Even though my name comes up in every social interaction, including in my political career, I've decided to embrace it, have fun with it, and see it as an overall positive. I like my name and I think it has helped me more than it has hurt me, even at work.

My name helps me stand out at work

As someone who works in the congressional advocacy space, where I help advocate for things like better wages, pay benefits, and technology, it helps to have a name like mine because people usually remember it. When I introduce myself to new staffers, new constituents, new lawmakers, or interns, they'll remember me for weeks, and sometimes even months later. That's a good thing.

When you're in my line of work you meet a lot of people. At some point, it feels very transactional. So, it's good to have something that helps you stand out — for me, it's my name. When people remember my name they also remember the ball I'm trying to push forward, and that's what's important.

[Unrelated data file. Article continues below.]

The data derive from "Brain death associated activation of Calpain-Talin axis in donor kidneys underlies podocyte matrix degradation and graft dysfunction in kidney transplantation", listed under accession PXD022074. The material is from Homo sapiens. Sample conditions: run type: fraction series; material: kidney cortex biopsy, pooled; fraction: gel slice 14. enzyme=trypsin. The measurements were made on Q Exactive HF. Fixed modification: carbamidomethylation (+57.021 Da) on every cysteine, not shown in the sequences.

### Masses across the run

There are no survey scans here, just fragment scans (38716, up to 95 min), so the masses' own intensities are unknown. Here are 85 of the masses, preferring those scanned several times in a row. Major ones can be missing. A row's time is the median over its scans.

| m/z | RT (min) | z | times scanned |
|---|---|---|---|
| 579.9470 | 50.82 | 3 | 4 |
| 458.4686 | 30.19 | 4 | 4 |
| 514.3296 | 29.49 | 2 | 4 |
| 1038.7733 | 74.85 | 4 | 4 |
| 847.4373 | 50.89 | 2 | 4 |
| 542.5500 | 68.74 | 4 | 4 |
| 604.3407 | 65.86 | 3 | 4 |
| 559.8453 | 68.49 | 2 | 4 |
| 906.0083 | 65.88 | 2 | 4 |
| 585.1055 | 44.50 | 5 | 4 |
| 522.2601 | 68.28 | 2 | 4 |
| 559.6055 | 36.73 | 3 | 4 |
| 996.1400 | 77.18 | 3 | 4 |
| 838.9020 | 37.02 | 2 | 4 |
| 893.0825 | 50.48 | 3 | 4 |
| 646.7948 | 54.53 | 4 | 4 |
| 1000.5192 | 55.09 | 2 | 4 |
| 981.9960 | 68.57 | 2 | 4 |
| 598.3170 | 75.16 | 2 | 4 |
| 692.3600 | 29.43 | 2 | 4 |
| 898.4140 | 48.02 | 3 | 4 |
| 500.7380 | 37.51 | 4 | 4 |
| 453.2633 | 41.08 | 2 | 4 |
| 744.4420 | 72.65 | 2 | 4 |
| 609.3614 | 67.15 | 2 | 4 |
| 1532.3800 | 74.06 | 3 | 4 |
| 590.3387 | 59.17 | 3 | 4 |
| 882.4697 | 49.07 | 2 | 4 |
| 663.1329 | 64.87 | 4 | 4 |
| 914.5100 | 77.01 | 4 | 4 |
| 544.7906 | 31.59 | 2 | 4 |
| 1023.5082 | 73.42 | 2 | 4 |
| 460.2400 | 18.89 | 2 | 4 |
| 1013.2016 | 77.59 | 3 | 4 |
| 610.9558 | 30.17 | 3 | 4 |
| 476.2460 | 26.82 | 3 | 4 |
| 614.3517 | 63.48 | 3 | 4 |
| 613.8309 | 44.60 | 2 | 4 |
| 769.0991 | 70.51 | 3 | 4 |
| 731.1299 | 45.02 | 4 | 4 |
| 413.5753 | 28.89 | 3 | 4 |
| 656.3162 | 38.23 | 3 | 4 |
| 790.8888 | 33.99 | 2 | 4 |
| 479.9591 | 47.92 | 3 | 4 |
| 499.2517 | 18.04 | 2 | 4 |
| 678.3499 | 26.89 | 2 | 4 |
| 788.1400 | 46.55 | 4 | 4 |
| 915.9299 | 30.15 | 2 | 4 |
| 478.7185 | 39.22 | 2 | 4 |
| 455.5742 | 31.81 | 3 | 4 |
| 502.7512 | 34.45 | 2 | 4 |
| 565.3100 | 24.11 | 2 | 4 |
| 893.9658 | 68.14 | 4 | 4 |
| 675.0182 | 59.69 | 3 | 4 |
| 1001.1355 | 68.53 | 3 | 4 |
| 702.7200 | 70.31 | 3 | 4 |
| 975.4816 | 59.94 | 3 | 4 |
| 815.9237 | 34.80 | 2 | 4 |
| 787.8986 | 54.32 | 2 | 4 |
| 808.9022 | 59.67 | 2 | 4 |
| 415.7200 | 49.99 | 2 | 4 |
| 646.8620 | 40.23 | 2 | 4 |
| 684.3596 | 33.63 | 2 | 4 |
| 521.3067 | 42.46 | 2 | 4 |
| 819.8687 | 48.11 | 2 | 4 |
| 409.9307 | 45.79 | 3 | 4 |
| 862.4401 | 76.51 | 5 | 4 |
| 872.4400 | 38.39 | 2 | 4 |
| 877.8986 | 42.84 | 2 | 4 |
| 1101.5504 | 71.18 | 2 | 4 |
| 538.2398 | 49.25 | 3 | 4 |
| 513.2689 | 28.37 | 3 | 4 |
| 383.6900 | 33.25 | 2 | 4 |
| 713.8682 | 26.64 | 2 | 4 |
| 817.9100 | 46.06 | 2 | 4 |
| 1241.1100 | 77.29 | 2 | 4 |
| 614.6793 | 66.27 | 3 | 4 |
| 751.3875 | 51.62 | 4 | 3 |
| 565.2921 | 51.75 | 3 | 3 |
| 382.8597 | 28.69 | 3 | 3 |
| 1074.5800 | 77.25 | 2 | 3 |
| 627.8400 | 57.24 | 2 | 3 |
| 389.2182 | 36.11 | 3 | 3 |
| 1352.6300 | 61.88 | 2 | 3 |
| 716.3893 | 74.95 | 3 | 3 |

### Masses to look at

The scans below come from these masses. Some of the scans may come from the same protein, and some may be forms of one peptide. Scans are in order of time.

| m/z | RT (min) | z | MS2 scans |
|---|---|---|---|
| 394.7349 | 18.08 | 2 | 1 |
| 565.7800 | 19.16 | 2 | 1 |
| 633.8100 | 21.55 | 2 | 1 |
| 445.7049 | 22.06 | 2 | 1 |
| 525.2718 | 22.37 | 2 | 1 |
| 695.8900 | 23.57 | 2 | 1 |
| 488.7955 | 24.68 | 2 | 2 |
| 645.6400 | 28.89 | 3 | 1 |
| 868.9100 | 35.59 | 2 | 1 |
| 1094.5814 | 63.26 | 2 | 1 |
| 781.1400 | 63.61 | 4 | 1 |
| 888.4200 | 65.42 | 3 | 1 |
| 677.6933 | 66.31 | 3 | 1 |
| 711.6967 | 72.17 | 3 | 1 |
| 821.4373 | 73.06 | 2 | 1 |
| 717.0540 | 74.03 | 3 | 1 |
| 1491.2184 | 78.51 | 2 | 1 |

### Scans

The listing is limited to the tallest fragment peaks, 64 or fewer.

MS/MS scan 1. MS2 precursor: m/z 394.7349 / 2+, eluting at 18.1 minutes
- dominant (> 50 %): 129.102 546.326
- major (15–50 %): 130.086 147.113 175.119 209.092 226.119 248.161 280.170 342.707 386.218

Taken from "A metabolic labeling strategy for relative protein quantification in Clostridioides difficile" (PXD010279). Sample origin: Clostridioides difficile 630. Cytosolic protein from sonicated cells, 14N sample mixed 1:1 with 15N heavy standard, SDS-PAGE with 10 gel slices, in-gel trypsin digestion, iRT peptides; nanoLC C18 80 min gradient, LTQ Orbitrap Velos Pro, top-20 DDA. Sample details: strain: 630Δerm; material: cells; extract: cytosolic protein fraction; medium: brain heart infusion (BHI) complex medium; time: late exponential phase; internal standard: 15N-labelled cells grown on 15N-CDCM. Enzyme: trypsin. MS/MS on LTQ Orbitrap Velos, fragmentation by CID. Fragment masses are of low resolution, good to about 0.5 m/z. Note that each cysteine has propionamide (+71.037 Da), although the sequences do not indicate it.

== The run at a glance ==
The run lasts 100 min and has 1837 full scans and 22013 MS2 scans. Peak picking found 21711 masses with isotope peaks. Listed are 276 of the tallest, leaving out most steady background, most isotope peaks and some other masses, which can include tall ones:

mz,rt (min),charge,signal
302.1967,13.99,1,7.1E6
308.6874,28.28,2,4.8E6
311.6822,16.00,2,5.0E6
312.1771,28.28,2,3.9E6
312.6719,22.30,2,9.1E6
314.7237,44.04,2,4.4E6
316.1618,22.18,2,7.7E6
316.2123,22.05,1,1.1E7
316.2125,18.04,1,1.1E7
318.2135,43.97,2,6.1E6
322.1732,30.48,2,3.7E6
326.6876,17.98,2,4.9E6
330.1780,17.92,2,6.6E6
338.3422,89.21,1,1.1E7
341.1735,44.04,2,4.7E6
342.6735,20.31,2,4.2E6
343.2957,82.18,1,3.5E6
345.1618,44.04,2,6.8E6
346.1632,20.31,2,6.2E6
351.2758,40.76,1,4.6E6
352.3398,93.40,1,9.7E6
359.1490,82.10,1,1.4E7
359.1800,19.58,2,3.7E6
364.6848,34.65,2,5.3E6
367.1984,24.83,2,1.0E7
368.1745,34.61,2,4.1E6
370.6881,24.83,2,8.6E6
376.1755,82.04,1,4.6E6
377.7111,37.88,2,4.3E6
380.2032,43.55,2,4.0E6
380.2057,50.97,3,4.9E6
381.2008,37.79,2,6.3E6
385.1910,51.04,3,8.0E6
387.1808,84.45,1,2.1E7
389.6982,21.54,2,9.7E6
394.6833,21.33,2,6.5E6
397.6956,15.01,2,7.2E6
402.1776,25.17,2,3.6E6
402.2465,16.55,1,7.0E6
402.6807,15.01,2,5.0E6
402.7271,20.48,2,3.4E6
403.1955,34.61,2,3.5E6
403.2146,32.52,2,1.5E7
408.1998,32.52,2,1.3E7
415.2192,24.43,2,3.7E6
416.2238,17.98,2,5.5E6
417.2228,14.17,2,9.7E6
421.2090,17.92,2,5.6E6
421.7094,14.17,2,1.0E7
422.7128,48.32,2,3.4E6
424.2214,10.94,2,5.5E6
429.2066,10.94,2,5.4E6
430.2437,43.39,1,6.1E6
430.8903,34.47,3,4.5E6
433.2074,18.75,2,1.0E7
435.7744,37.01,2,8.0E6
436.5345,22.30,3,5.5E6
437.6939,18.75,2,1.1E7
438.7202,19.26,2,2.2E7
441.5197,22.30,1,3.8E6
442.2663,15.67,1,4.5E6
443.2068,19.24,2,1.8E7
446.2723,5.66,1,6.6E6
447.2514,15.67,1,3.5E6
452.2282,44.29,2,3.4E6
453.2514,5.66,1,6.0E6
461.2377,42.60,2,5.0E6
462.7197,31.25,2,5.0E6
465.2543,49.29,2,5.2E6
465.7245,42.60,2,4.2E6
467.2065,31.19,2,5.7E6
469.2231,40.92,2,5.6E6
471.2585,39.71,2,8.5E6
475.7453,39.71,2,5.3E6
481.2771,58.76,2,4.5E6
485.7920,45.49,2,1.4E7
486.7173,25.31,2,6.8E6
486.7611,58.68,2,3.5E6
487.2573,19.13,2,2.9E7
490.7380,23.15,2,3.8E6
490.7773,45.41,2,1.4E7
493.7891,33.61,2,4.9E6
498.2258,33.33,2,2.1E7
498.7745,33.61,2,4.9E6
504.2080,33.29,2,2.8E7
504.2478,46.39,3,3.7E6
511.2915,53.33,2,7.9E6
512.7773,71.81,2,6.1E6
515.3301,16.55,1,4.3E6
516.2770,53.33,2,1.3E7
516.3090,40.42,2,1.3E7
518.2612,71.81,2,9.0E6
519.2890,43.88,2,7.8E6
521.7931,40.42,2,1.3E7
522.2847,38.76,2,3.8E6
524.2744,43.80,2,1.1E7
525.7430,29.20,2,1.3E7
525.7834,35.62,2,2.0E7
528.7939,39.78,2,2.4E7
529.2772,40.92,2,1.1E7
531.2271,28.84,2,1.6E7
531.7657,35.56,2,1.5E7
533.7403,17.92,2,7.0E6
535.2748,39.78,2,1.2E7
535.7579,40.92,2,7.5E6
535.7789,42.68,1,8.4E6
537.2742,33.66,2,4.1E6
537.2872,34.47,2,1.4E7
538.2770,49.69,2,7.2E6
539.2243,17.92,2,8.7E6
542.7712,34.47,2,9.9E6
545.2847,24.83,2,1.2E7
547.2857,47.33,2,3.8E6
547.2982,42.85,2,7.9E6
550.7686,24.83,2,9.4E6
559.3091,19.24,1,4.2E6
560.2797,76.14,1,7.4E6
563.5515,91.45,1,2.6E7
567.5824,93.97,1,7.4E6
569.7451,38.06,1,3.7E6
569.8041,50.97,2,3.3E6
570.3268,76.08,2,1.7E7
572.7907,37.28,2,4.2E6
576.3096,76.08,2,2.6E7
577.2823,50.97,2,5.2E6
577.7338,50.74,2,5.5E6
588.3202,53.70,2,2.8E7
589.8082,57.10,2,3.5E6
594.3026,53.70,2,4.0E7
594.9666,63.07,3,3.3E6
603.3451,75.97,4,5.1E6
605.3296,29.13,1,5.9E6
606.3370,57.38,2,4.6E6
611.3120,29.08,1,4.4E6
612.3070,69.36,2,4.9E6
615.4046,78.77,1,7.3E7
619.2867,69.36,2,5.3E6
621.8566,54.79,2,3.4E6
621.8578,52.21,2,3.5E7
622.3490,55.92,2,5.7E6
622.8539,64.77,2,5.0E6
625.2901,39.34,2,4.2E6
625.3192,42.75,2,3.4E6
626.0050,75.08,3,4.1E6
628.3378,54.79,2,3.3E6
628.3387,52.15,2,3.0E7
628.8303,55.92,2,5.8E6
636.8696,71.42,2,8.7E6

I use my name to make conversations more light-hearted

With my work, we host an event where we onboard our congressional interns in Congress. With this event, our main goal is to help reduce their anxiety when it comes to networking, and we try to show them their work as interns truly matters. At the event, when my name comes up on the big screen in front of roughly 350 interns, people in the crowd start to chuckle. Then they think, maybe I shouldn't laugh.

It's weird to laugh at someone's name — I get it. To make them feel less weird about it, I pause, grab the microphone, and say, "Yes, my name is Taylor Swift. Please feel free to make jokes, I'll just shake it off, later," a Taylor Swift reference. Then everybody laughs and they become more comfortable.

When at work, I'll use other song lyric references, like, "I know this project has been hard, but 'we're not out of the woods yet'" and "I know, this mistake was my fault. 'I'm the problem. It's me.'"

Political work can be stressful, so if making a joke about my name makes someone laugh, smile, or remember me, I do it.

Getting people to take me seriously takes work

At first, people may think, who is this person? How can I trust someone with the name Taylor Swift? With that said, I have to work to get people to take me seriously.